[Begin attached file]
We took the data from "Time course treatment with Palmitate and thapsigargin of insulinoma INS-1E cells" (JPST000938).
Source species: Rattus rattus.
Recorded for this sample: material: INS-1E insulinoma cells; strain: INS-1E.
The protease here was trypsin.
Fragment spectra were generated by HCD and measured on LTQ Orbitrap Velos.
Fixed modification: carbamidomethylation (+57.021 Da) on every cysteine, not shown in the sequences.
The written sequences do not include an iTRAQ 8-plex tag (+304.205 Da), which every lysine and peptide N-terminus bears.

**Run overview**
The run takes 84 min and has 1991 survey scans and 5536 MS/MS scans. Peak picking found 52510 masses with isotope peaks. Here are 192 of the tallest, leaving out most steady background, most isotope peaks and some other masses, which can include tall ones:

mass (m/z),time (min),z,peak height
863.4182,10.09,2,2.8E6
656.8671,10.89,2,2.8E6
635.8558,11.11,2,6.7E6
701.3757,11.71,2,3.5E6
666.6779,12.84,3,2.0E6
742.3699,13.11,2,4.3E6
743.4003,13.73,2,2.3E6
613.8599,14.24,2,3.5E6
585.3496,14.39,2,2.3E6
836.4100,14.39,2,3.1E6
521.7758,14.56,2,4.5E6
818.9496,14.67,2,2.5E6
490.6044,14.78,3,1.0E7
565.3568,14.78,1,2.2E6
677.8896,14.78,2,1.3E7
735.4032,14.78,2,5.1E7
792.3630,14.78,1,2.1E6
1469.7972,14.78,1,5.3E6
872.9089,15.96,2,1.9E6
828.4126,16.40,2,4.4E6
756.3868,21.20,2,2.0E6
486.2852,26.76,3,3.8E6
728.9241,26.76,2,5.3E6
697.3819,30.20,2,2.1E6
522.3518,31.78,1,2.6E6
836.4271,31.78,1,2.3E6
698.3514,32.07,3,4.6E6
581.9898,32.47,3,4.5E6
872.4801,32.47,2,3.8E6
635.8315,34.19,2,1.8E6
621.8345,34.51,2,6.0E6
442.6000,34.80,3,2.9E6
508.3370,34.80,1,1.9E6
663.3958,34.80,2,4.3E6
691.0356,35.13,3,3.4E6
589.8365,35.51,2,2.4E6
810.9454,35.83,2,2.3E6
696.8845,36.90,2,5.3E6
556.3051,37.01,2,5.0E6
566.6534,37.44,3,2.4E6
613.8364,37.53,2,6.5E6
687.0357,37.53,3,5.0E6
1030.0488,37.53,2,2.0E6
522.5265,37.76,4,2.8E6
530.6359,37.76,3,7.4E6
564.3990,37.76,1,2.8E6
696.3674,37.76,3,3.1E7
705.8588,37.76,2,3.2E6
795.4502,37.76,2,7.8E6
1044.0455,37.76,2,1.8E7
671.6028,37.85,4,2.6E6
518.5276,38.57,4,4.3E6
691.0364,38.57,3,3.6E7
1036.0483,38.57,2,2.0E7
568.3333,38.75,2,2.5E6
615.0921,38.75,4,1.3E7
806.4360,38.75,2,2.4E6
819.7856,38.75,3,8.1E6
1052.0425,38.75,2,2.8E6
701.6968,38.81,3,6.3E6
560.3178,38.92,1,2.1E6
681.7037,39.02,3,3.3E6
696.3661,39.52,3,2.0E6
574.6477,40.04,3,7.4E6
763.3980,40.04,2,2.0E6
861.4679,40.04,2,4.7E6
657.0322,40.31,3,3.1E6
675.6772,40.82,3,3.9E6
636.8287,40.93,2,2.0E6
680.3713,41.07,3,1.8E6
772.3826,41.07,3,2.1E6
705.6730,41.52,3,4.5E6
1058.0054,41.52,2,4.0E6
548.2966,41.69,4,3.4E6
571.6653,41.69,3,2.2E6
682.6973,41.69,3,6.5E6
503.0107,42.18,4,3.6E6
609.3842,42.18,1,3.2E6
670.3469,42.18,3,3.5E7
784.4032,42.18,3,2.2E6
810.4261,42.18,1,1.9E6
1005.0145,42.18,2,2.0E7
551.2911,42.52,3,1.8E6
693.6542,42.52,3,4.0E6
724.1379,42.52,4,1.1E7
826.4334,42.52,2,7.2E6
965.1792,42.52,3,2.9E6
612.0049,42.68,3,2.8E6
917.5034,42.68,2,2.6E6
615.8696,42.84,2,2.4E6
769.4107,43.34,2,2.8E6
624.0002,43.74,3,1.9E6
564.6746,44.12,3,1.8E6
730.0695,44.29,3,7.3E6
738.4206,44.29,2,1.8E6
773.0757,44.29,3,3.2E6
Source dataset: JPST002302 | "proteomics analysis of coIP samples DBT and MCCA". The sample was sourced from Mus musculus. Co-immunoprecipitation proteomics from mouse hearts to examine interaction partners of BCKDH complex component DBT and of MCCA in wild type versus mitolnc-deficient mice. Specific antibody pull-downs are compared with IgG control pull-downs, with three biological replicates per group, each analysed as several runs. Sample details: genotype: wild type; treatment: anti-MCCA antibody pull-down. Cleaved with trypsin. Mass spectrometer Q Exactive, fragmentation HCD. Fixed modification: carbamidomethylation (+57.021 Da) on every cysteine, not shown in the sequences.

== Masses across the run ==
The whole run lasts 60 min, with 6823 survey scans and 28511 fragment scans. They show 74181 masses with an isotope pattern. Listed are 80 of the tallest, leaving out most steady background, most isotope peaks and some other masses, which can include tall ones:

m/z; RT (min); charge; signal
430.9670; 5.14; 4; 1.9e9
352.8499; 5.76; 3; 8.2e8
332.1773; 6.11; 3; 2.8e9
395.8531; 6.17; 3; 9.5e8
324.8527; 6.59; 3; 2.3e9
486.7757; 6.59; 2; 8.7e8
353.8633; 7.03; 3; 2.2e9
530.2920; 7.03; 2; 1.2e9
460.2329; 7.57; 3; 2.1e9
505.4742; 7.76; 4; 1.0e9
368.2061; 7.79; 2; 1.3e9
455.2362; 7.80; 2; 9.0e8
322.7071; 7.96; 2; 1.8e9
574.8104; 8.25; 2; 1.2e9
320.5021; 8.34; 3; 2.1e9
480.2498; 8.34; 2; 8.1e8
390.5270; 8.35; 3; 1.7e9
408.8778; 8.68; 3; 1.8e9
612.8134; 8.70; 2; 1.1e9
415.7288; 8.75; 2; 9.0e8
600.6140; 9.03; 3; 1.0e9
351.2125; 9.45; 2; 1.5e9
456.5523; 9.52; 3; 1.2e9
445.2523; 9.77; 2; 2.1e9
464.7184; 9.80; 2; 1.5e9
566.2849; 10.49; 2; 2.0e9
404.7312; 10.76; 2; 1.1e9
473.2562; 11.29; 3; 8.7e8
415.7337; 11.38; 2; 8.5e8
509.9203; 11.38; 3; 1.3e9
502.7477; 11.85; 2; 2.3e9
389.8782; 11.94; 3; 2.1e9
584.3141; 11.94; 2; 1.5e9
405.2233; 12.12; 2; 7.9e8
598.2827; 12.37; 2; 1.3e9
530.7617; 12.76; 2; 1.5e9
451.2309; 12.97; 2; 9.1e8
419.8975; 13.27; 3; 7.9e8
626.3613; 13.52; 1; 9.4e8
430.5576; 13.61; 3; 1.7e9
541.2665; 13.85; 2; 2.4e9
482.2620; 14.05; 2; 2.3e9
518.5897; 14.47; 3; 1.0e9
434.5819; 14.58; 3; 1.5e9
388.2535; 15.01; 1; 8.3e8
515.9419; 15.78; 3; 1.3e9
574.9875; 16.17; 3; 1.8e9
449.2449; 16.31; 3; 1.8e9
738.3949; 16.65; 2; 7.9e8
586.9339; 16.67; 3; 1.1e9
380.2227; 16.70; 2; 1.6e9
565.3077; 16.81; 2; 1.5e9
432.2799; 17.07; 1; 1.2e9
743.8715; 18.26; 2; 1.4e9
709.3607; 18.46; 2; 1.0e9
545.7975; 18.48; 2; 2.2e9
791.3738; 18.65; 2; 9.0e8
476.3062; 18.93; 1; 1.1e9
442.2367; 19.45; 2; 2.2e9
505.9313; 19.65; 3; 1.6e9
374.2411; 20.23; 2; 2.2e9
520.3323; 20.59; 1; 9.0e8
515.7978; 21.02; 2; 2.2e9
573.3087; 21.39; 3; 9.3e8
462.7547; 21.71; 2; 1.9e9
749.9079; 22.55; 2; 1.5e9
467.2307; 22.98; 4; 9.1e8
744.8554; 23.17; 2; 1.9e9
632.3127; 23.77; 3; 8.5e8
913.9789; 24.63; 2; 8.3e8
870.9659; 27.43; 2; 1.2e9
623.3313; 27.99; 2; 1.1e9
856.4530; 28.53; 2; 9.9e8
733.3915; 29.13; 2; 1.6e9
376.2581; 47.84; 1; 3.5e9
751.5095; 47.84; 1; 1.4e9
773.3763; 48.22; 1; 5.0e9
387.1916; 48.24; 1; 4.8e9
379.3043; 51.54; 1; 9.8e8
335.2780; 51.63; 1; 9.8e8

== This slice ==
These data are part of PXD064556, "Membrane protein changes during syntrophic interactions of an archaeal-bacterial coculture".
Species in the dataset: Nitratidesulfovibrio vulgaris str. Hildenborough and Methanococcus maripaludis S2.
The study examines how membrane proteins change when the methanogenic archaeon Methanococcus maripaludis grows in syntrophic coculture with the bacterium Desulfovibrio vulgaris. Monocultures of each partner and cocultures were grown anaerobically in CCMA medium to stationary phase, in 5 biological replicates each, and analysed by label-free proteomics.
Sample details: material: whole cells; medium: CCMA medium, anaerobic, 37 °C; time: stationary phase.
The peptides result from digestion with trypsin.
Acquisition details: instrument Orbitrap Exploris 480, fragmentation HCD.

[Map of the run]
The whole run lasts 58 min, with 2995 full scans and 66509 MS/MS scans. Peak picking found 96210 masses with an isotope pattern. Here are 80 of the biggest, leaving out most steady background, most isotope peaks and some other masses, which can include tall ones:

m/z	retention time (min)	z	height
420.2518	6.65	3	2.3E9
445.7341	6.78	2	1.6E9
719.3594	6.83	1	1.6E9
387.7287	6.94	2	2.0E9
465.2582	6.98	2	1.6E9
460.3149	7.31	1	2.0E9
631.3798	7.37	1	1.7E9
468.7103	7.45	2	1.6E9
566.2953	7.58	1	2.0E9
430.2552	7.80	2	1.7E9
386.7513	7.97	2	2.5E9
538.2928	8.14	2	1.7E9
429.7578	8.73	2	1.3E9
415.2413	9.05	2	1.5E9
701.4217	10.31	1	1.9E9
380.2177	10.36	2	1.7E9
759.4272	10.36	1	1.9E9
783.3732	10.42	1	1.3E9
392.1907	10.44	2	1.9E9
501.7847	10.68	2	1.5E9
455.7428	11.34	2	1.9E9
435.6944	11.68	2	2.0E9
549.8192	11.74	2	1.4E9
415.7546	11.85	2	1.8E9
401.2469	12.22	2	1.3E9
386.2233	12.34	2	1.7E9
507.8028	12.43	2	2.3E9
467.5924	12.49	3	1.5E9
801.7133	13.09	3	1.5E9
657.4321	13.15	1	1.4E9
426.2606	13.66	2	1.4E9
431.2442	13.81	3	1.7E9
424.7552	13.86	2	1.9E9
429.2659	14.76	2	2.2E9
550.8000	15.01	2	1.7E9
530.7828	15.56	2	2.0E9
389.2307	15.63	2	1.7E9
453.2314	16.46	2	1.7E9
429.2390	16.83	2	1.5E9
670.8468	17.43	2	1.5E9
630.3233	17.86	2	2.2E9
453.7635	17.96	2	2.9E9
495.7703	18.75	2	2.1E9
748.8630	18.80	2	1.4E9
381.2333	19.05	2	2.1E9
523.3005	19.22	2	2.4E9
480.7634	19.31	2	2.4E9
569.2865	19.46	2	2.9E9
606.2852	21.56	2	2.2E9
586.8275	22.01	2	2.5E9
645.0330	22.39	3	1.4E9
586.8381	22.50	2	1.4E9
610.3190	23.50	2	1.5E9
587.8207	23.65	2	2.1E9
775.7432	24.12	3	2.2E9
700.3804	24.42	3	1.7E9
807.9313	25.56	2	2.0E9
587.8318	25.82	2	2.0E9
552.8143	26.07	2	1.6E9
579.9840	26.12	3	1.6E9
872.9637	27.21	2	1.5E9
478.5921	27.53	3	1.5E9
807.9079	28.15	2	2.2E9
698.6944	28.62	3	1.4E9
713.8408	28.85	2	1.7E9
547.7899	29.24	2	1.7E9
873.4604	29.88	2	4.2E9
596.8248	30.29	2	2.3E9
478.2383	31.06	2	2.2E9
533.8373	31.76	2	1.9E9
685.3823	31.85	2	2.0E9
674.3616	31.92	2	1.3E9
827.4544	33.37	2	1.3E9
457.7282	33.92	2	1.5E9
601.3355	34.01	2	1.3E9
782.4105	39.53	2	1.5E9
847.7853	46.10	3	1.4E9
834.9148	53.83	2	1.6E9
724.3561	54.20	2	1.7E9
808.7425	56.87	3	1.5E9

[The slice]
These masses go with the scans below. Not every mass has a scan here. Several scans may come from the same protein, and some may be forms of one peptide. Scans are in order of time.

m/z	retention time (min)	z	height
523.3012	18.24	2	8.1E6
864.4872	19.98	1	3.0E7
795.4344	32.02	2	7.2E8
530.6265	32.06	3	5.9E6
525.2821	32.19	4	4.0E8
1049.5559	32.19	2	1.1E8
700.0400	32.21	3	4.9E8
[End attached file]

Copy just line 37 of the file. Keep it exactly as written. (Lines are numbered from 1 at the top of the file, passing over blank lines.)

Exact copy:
698.3514,32.07,3,4.6E6